This town’s in a pickle of a swimming pool situation. The City Commission wrestled again last week with the question of what to do with the East Frankfort Park pool, closed four years ago because of recurrent leaks that defied repair. An insurance agent recommended filling and covering the dry hole to head off a lawsuit waiting to happen, but some are reluctant to give up on the possibility of reopening the facility at some point. The city’s other pool, across town in Juniper Hill Park, is in better shape but probably running out of time, too. If it were a person, it’d be old enough to qualify for a senior discount at some business places.
In 2006, a time of relative optimism, the solution seemed obvious – close both pools and replace them with a sparkling new aquatic center like those some other communities in this area already have. These attractions, inspired by the water parks found in tourist destinations, create excitement by moving water around in myriad ways that make conventional swimming pools look old hat. For a few million dollars, you’d get a “Lazy River,” a shallow “zero-entry” area for small children and the elderly, a fountain-based playground, a collection of water slides and places of repose to suit sun worshipers and shade lovers alike.
Then-Parks and Recreation Director Steve Brooks confidently anticipated such a development could open for business the following year. Consultant Branstetter Carroll Inc. projected an aquatic center, charging admission of $5 a head, could produce a yearly surplus of nearly $90,000.
But instead of delivering a new recreational complex, 2007 marked the onset of the Great Recession, which led both private and public enterprise to put big ambitions on the shelf. The new reality caused some local officials to take a less sanguine view of another multi-million-dollar expenditure at the same time the city was still paying off the debt on its Public Safety Facility, inflated to more than $10 million because of cost overruns.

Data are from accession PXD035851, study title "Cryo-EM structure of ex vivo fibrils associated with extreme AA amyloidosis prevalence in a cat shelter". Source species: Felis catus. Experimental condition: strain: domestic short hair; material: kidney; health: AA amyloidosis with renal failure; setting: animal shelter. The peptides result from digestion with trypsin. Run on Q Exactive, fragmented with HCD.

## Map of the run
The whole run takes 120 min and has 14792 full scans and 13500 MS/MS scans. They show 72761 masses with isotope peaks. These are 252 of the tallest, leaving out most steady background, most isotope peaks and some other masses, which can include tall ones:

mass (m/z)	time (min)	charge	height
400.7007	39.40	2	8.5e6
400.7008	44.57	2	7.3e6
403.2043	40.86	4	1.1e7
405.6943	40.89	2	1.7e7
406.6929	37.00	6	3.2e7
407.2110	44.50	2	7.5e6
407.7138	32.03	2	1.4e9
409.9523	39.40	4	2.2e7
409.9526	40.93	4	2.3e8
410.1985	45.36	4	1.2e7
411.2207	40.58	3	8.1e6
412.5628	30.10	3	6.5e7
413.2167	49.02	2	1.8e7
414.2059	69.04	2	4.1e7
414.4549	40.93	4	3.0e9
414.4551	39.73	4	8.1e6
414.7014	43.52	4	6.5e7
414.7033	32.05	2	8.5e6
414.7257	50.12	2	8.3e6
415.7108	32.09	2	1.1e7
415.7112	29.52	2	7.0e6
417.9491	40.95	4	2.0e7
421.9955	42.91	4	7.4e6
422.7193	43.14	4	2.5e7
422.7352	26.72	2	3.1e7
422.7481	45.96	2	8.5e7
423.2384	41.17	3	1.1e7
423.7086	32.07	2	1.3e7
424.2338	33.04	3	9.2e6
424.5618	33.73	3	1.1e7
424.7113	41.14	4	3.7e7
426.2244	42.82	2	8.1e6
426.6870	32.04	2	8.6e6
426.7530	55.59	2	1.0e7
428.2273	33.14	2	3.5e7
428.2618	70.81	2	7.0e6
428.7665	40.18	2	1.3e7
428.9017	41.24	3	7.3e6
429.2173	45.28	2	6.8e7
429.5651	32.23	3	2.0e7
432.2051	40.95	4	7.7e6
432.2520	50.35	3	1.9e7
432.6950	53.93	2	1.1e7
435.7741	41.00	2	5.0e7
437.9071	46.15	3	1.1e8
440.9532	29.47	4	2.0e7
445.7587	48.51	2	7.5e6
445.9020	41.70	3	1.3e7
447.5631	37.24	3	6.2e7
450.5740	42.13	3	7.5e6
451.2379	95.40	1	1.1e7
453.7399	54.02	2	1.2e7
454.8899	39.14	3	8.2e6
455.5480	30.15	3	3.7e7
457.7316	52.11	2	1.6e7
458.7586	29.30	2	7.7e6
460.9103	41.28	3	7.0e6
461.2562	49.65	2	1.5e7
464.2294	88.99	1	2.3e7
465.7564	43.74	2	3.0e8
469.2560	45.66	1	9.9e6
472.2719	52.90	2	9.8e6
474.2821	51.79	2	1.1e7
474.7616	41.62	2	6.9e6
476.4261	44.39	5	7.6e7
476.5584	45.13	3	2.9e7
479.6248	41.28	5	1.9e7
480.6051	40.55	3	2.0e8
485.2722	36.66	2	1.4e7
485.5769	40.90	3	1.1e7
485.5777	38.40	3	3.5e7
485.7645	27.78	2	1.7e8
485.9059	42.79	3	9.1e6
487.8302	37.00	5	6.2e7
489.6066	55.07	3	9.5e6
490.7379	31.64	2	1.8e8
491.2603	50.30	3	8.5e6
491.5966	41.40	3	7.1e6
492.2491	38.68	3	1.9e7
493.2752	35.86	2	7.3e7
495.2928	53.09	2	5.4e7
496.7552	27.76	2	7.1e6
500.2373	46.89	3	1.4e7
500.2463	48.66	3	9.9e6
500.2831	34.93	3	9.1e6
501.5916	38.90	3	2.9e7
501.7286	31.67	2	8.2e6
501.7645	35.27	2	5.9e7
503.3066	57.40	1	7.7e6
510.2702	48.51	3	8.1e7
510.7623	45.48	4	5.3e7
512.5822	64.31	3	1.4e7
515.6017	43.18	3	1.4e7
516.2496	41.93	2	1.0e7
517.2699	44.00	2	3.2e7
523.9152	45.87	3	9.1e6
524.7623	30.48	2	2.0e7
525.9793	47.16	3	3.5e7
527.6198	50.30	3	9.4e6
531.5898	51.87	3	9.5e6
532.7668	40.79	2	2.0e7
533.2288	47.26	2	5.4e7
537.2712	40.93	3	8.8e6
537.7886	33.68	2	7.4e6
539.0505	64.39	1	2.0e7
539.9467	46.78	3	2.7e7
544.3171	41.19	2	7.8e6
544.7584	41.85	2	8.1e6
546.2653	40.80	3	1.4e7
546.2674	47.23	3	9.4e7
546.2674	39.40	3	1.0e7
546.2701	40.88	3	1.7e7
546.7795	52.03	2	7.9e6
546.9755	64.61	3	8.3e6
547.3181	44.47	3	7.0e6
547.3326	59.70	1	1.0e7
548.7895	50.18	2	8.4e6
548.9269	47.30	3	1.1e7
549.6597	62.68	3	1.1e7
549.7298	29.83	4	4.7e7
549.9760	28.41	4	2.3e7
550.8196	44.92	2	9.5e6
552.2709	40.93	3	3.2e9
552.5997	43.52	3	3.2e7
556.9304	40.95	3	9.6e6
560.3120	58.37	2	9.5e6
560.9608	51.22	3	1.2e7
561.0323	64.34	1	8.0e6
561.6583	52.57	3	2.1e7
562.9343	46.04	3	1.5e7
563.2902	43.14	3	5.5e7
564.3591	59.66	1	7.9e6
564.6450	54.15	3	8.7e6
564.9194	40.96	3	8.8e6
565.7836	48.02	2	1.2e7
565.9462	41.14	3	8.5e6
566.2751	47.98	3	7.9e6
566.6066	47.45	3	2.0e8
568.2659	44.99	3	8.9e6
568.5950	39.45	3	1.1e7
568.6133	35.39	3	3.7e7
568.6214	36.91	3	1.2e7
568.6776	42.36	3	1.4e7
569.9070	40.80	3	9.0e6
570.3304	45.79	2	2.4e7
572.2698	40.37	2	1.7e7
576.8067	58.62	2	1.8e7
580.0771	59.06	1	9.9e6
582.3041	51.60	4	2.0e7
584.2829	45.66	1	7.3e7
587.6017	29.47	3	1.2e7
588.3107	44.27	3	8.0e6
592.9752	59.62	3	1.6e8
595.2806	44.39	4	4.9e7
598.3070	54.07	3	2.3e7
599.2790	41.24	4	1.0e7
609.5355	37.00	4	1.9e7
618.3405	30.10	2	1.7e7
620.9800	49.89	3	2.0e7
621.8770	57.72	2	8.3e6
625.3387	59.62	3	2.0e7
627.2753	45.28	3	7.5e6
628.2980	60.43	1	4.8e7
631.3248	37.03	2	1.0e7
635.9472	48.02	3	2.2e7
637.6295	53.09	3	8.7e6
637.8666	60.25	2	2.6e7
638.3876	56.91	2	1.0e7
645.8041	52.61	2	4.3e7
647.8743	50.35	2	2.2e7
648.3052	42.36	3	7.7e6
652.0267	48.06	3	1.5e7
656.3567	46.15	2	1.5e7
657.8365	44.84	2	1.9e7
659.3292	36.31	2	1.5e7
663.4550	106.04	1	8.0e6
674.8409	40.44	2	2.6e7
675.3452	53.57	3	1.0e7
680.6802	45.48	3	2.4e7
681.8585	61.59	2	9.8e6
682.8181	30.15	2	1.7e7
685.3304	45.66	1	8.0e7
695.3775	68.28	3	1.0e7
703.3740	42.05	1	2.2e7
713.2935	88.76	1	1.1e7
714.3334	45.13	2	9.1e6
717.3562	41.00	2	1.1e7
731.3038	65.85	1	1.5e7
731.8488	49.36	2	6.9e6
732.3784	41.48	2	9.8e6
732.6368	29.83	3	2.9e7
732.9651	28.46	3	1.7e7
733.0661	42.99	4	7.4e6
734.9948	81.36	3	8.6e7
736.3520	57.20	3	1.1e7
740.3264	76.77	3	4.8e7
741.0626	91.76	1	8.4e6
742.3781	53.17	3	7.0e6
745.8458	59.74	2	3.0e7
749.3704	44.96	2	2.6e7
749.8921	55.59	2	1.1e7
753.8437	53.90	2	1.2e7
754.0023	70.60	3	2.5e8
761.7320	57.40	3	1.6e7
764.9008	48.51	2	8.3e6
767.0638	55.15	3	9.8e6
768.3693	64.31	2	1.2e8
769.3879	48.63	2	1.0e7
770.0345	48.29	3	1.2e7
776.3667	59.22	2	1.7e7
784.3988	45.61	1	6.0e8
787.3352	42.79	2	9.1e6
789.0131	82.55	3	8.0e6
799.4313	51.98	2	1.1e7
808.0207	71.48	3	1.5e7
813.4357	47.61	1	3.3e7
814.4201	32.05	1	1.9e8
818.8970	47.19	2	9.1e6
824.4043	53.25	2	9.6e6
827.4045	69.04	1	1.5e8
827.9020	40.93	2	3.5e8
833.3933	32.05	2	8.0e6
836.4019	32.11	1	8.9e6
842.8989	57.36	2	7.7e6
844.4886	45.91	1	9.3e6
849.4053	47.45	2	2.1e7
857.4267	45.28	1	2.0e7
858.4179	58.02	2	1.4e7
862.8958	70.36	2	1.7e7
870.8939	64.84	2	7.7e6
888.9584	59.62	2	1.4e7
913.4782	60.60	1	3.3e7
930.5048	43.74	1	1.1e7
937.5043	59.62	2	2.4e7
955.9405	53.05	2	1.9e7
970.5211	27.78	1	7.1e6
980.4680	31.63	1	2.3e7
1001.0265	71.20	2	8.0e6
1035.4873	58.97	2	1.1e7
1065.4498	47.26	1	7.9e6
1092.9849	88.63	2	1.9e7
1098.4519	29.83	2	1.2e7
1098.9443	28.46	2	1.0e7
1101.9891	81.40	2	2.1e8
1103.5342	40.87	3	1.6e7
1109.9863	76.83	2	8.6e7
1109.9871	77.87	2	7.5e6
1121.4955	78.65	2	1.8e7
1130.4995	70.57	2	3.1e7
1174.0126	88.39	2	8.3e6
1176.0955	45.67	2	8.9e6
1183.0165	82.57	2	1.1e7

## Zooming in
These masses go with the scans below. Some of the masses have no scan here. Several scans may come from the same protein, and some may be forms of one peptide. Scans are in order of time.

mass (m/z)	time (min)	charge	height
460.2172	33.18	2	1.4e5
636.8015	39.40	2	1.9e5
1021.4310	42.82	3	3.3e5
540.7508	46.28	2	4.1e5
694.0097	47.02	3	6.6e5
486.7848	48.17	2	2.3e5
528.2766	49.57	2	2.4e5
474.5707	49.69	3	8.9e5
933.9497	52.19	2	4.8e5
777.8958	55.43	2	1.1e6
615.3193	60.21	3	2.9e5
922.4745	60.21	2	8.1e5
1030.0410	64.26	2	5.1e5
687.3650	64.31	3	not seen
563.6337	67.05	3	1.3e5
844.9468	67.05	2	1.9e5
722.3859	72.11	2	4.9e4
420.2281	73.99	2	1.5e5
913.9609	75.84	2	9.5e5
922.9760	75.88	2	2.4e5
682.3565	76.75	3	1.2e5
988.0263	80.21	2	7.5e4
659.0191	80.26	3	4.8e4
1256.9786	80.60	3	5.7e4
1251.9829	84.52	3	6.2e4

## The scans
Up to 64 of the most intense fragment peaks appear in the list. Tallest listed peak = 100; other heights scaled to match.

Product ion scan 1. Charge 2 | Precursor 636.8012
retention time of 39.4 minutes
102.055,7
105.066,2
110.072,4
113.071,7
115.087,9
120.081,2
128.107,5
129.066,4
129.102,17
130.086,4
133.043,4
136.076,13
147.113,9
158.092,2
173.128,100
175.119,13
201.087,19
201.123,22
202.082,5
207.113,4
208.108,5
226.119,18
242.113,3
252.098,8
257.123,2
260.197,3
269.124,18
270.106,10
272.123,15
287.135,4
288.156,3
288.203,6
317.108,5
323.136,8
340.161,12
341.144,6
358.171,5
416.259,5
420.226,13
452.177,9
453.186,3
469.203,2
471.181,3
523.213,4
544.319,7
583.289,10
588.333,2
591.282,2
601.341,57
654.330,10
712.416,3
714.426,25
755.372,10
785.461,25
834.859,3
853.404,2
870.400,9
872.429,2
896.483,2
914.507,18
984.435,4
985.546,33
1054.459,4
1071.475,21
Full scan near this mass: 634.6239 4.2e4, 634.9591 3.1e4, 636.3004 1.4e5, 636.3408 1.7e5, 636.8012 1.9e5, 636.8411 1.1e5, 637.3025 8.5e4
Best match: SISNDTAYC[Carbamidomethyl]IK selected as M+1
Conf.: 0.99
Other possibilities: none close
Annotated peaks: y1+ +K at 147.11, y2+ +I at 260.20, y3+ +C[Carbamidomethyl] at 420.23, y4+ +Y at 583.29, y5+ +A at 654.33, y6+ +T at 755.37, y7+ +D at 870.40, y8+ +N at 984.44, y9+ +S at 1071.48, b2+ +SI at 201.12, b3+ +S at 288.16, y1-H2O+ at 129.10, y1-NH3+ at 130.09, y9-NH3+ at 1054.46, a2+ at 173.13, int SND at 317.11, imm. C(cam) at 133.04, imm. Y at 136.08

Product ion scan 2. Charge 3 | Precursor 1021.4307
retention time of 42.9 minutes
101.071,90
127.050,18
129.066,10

President Obama’s federal stimulus program stirred a flicker of hope but then came a splash of cold water from Vice President Joe Biden, who advised municipal officials at a Washington spending conference not to pursue stimulus funds for recreation projects that taxpayers might regard as frivolous ventures.
Prospects dimmed further when Frankfort’s biggest employer, state government, froze hiring and employee raises and thus sapped the city’s occupational tax revenue. An elaborate water playground seemed an ever more impossible dream. The city’s reserves dropped to $7.1 million in 2008, raising questions about the feasibility of any project requiring bonded indebtedness. A surplus lower than $8 million, Finance Director Steve Dawson recently warned, might endanger Frankfort’s favorable bond rating and raise the cost of borrowing.
Despite all the setbacks, discussions of a local aquatic center have begun to revive. City Commissioner and former three-term Mayor Bill May, announcing he’d run for the top city office again, included the park in a list of projects he’d like to explore in a fourth mayoral term – while soberly reminding us the city has to live within its means.
At least the topic is back on the table. Moving it into the realm of feasibility is a bigger test of political will and fiscal capability.